Tuesday 7 May 2019

Movie Review: Blood Simple (1984)

A neo-noir masterpiece, Blood Simple is the debut of the Coen brothers and an exquisitely crafted crime thriller.

In rural Texas, Abby (Frances McDormand) is cheating on her husband Marty (Dan Hedaya), a bar owner, with his employee Ray (John Getz). But Marty is on to her, and has hired private detective Lorren Visser (M. Emmet Walsh) to catch Abby in the act, which he promptly does. Marty tries and fails to reel Abby in, and in desperation hires Visser to help him exact revenge. But events will spiral in unexpected and dangerous directions for the lovers, the jilted husband and the detective.

The plot summary is just the start. Blood Simple stands atop that foundation of infidelity and humiliation and builds a delightfully askew structure, where every next level is twisted. Double crosses and on-the-fly criminal improvisations engulf the characters in a nightmare of their own making, driven by overlapping combinations of lust, love, greed and retribution.

Produced on a budget of $1.5 million, Blood Simple credits Joel Coen as director and his brother Ethan as producer, and both as co-writers. But this is the start of their shared vision to create quality quirky films, and their first big screen foray delivers a visual and cerebral treat.

Classic film noir fundamentals abound, with all the characters deeply flawed and susceptible to self-serving sin. In the first scene Abby hints to her lover Ray that maybe something bad should happen to her husband Marty; the detective Visser is primarily interested in lining his pockets; and all three men are not beyond plotting and executing acts of violence most foul.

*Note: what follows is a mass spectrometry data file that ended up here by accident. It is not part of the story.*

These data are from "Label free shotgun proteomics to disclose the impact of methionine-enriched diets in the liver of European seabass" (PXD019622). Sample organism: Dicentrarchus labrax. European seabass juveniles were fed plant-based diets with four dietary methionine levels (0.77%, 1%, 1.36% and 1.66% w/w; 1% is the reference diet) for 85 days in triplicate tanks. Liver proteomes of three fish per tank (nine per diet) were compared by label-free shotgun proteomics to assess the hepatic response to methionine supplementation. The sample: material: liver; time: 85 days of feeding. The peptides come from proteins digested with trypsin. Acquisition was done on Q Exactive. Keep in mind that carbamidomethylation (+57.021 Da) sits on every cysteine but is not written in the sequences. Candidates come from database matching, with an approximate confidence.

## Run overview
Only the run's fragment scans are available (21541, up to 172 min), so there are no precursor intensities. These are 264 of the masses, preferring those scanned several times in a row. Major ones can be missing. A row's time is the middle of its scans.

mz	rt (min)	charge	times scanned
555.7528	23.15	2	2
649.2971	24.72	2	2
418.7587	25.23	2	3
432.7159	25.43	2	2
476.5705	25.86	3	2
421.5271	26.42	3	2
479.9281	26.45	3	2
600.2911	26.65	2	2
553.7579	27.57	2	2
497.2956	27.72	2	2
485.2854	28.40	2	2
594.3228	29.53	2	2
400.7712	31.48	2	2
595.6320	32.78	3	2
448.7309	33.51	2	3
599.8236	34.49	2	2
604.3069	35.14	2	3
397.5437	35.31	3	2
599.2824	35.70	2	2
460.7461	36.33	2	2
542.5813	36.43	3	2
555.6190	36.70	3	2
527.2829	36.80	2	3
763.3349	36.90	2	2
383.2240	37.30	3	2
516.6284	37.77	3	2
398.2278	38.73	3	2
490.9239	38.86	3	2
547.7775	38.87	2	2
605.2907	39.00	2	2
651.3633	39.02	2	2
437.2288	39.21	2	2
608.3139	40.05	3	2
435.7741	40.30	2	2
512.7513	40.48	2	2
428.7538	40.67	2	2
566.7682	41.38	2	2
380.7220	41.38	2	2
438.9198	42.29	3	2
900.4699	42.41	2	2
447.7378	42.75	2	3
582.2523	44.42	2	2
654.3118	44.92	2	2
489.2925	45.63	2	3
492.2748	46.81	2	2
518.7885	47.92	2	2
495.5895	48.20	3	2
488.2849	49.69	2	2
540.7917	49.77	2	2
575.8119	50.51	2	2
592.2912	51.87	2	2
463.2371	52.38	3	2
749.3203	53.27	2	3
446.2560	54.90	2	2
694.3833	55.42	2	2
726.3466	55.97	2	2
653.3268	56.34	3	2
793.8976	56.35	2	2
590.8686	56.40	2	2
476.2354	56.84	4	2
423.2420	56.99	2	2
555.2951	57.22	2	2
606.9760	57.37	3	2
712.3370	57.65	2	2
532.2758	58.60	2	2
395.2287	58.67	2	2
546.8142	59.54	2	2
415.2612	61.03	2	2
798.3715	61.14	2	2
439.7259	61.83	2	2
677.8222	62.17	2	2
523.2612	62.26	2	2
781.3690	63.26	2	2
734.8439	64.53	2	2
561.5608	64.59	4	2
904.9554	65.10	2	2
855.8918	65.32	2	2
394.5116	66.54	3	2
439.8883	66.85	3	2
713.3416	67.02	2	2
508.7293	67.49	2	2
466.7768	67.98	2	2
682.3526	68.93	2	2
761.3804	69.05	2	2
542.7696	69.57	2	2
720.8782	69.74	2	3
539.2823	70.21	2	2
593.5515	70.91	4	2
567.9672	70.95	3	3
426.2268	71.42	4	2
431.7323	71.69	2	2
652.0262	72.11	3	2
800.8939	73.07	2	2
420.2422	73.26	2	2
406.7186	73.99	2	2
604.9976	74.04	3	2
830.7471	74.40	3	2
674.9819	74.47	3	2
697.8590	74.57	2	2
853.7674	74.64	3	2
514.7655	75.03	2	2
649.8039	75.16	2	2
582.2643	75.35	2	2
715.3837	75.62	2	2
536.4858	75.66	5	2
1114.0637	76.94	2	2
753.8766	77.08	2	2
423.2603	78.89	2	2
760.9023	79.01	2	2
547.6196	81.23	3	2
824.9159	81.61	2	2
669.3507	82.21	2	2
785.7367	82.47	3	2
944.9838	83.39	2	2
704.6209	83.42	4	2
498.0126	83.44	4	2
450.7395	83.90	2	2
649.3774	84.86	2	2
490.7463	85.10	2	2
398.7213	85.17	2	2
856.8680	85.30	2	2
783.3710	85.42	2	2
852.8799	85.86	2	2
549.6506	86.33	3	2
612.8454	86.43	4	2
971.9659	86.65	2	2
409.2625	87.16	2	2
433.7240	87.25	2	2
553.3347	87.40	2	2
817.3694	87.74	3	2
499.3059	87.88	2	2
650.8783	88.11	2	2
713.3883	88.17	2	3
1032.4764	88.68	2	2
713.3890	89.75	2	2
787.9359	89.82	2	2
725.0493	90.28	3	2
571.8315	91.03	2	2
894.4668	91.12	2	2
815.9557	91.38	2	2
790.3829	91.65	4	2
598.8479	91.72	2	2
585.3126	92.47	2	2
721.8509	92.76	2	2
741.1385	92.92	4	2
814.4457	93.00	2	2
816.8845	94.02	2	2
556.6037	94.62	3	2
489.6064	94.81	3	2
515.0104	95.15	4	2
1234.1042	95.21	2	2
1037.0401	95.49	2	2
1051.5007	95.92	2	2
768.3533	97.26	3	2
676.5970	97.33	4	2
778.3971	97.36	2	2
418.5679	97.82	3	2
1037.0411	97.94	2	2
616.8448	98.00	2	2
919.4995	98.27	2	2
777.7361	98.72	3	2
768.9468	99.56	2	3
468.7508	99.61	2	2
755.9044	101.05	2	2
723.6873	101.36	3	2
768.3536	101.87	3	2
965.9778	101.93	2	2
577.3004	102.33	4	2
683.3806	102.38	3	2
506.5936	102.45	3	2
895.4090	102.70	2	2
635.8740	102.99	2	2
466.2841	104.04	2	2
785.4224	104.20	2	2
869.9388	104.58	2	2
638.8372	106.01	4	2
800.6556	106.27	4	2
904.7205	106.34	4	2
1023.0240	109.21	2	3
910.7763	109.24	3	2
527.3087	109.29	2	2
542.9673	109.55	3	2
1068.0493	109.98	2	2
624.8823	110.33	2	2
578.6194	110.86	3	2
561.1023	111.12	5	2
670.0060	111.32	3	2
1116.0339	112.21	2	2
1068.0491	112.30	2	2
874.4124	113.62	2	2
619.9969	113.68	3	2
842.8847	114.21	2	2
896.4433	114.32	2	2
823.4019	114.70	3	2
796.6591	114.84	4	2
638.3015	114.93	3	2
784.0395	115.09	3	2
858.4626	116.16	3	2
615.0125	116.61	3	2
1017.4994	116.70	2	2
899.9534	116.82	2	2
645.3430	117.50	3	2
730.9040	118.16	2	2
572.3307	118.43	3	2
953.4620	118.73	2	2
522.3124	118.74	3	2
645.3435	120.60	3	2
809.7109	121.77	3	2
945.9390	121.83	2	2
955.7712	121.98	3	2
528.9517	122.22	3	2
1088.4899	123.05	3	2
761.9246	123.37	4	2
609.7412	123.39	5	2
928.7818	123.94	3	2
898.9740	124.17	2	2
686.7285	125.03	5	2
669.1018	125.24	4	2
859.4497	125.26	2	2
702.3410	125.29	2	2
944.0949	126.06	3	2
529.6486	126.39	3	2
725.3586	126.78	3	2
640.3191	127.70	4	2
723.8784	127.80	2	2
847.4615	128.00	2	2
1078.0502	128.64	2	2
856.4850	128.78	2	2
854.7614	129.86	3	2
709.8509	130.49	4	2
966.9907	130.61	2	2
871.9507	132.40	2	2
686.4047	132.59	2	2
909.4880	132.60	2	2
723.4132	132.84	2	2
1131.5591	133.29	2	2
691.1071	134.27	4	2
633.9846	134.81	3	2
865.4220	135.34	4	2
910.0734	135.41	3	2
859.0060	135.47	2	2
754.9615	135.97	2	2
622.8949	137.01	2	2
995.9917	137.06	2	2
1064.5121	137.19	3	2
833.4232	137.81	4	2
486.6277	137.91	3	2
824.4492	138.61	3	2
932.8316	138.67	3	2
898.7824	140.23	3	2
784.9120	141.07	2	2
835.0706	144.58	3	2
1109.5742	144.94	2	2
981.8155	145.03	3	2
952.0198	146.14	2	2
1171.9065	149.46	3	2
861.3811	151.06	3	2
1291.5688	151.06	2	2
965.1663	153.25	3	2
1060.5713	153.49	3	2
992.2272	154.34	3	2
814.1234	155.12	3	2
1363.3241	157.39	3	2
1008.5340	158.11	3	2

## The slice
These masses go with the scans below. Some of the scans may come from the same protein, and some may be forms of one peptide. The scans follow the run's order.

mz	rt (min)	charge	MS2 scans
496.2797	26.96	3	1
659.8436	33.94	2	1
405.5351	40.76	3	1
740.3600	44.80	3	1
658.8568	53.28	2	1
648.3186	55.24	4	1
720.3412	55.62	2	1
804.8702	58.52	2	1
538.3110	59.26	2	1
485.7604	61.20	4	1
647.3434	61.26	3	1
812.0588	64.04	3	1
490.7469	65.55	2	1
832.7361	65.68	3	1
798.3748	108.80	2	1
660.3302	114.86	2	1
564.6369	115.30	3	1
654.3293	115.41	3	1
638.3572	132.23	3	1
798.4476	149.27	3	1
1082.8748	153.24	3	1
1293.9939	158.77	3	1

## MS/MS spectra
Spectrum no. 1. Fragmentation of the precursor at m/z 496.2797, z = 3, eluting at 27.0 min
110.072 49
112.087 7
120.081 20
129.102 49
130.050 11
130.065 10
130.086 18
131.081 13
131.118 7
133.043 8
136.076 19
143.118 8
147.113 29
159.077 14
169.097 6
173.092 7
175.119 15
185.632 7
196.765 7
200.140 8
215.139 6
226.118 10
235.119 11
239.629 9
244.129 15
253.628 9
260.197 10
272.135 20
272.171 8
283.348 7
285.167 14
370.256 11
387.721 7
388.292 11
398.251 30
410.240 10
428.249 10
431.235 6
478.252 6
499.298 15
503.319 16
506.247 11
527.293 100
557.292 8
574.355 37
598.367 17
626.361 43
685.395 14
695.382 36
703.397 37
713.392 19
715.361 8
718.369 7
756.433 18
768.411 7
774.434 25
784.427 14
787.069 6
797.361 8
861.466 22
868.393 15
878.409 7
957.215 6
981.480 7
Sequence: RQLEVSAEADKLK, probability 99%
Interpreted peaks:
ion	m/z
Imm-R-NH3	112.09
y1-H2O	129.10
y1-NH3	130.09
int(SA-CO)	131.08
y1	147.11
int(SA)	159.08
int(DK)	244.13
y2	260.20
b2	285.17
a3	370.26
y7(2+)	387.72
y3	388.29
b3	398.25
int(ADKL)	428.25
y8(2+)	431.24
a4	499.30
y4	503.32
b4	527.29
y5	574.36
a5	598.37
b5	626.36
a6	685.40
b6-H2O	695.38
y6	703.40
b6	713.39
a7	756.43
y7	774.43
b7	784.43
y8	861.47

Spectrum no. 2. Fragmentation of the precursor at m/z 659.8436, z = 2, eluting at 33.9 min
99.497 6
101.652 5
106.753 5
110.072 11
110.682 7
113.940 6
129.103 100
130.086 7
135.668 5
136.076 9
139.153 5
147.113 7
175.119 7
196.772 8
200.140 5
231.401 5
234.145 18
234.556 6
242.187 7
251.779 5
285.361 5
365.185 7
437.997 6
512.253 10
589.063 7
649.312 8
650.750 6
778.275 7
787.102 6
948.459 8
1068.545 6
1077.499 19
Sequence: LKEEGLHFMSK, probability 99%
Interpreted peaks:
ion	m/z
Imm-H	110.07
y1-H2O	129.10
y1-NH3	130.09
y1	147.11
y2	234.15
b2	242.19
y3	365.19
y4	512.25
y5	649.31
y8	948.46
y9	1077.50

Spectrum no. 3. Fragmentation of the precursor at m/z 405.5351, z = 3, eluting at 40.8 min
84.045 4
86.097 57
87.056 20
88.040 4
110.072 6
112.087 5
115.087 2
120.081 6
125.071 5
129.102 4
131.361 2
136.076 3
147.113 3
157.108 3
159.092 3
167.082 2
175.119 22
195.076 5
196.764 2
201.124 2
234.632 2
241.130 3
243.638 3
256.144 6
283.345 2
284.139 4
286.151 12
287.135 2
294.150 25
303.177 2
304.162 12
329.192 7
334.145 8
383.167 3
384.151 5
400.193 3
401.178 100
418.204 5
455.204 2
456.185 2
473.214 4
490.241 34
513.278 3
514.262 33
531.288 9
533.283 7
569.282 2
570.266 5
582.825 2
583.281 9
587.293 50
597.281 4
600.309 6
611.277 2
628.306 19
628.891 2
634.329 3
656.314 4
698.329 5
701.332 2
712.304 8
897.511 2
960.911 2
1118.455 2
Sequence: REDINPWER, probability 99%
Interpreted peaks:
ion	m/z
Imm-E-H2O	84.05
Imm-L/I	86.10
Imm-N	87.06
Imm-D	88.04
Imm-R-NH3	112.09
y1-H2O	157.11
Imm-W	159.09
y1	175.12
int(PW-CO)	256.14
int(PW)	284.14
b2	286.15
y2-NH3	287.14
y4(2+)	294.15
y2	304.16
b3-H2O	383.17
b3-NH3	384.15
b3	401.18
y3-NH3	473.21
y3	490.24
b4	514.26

And the classic noir style is also evident in almost every scene. The film opens with an in-car conversation between two silhouettes on a rainy night, interrupted at regular intervals by the headlights of oncoming traffic. Later, light streams through bullet holes in a perforated wall. Lazy ceiling fans shuffle the stale air and help transition scenes and settings. And from third-rate motel rooms to the cluttered back room of Marty's bar, the Coens find ideal locales for everything to go wrong.

The highlight set-piece is an unforgettable Hitchcock-meets-noir sequence involving a victim, blood-soaked clothes, an attempted cover-up, an abandoned country road, a shovel and a grave site. It's an excruciatingly beautiful piece of tense film making, devoid of dialogue but filled with dread and mounting horror.

The four principal cast members fully immerse into their characters. Dan Hedaya and M. Emmet Walsh have rarely had similar opportunities for prominence, and both demonstrate their often underutilized dedication to scheming personas. Walsh, in particular, finds a career highlight as the sleazy private detective happy to freelance in search of maximum profit for least amount of work.

John Getz creates in Ray the perfect handsome but maybe not-so-smart guy ensnared by the wrong woman. In her debut, Frances McDormand projects just the right amount of sly seductiveness under an innocent veneer.

The final showdown features an attempt to tidy up criminal loose ends, and by this stage every ill-advised plan to cause harm has taken an astonishing turn. It's generally inadvisable to take a knife to a gunfight, but in Blood Simple, nothing is that simple.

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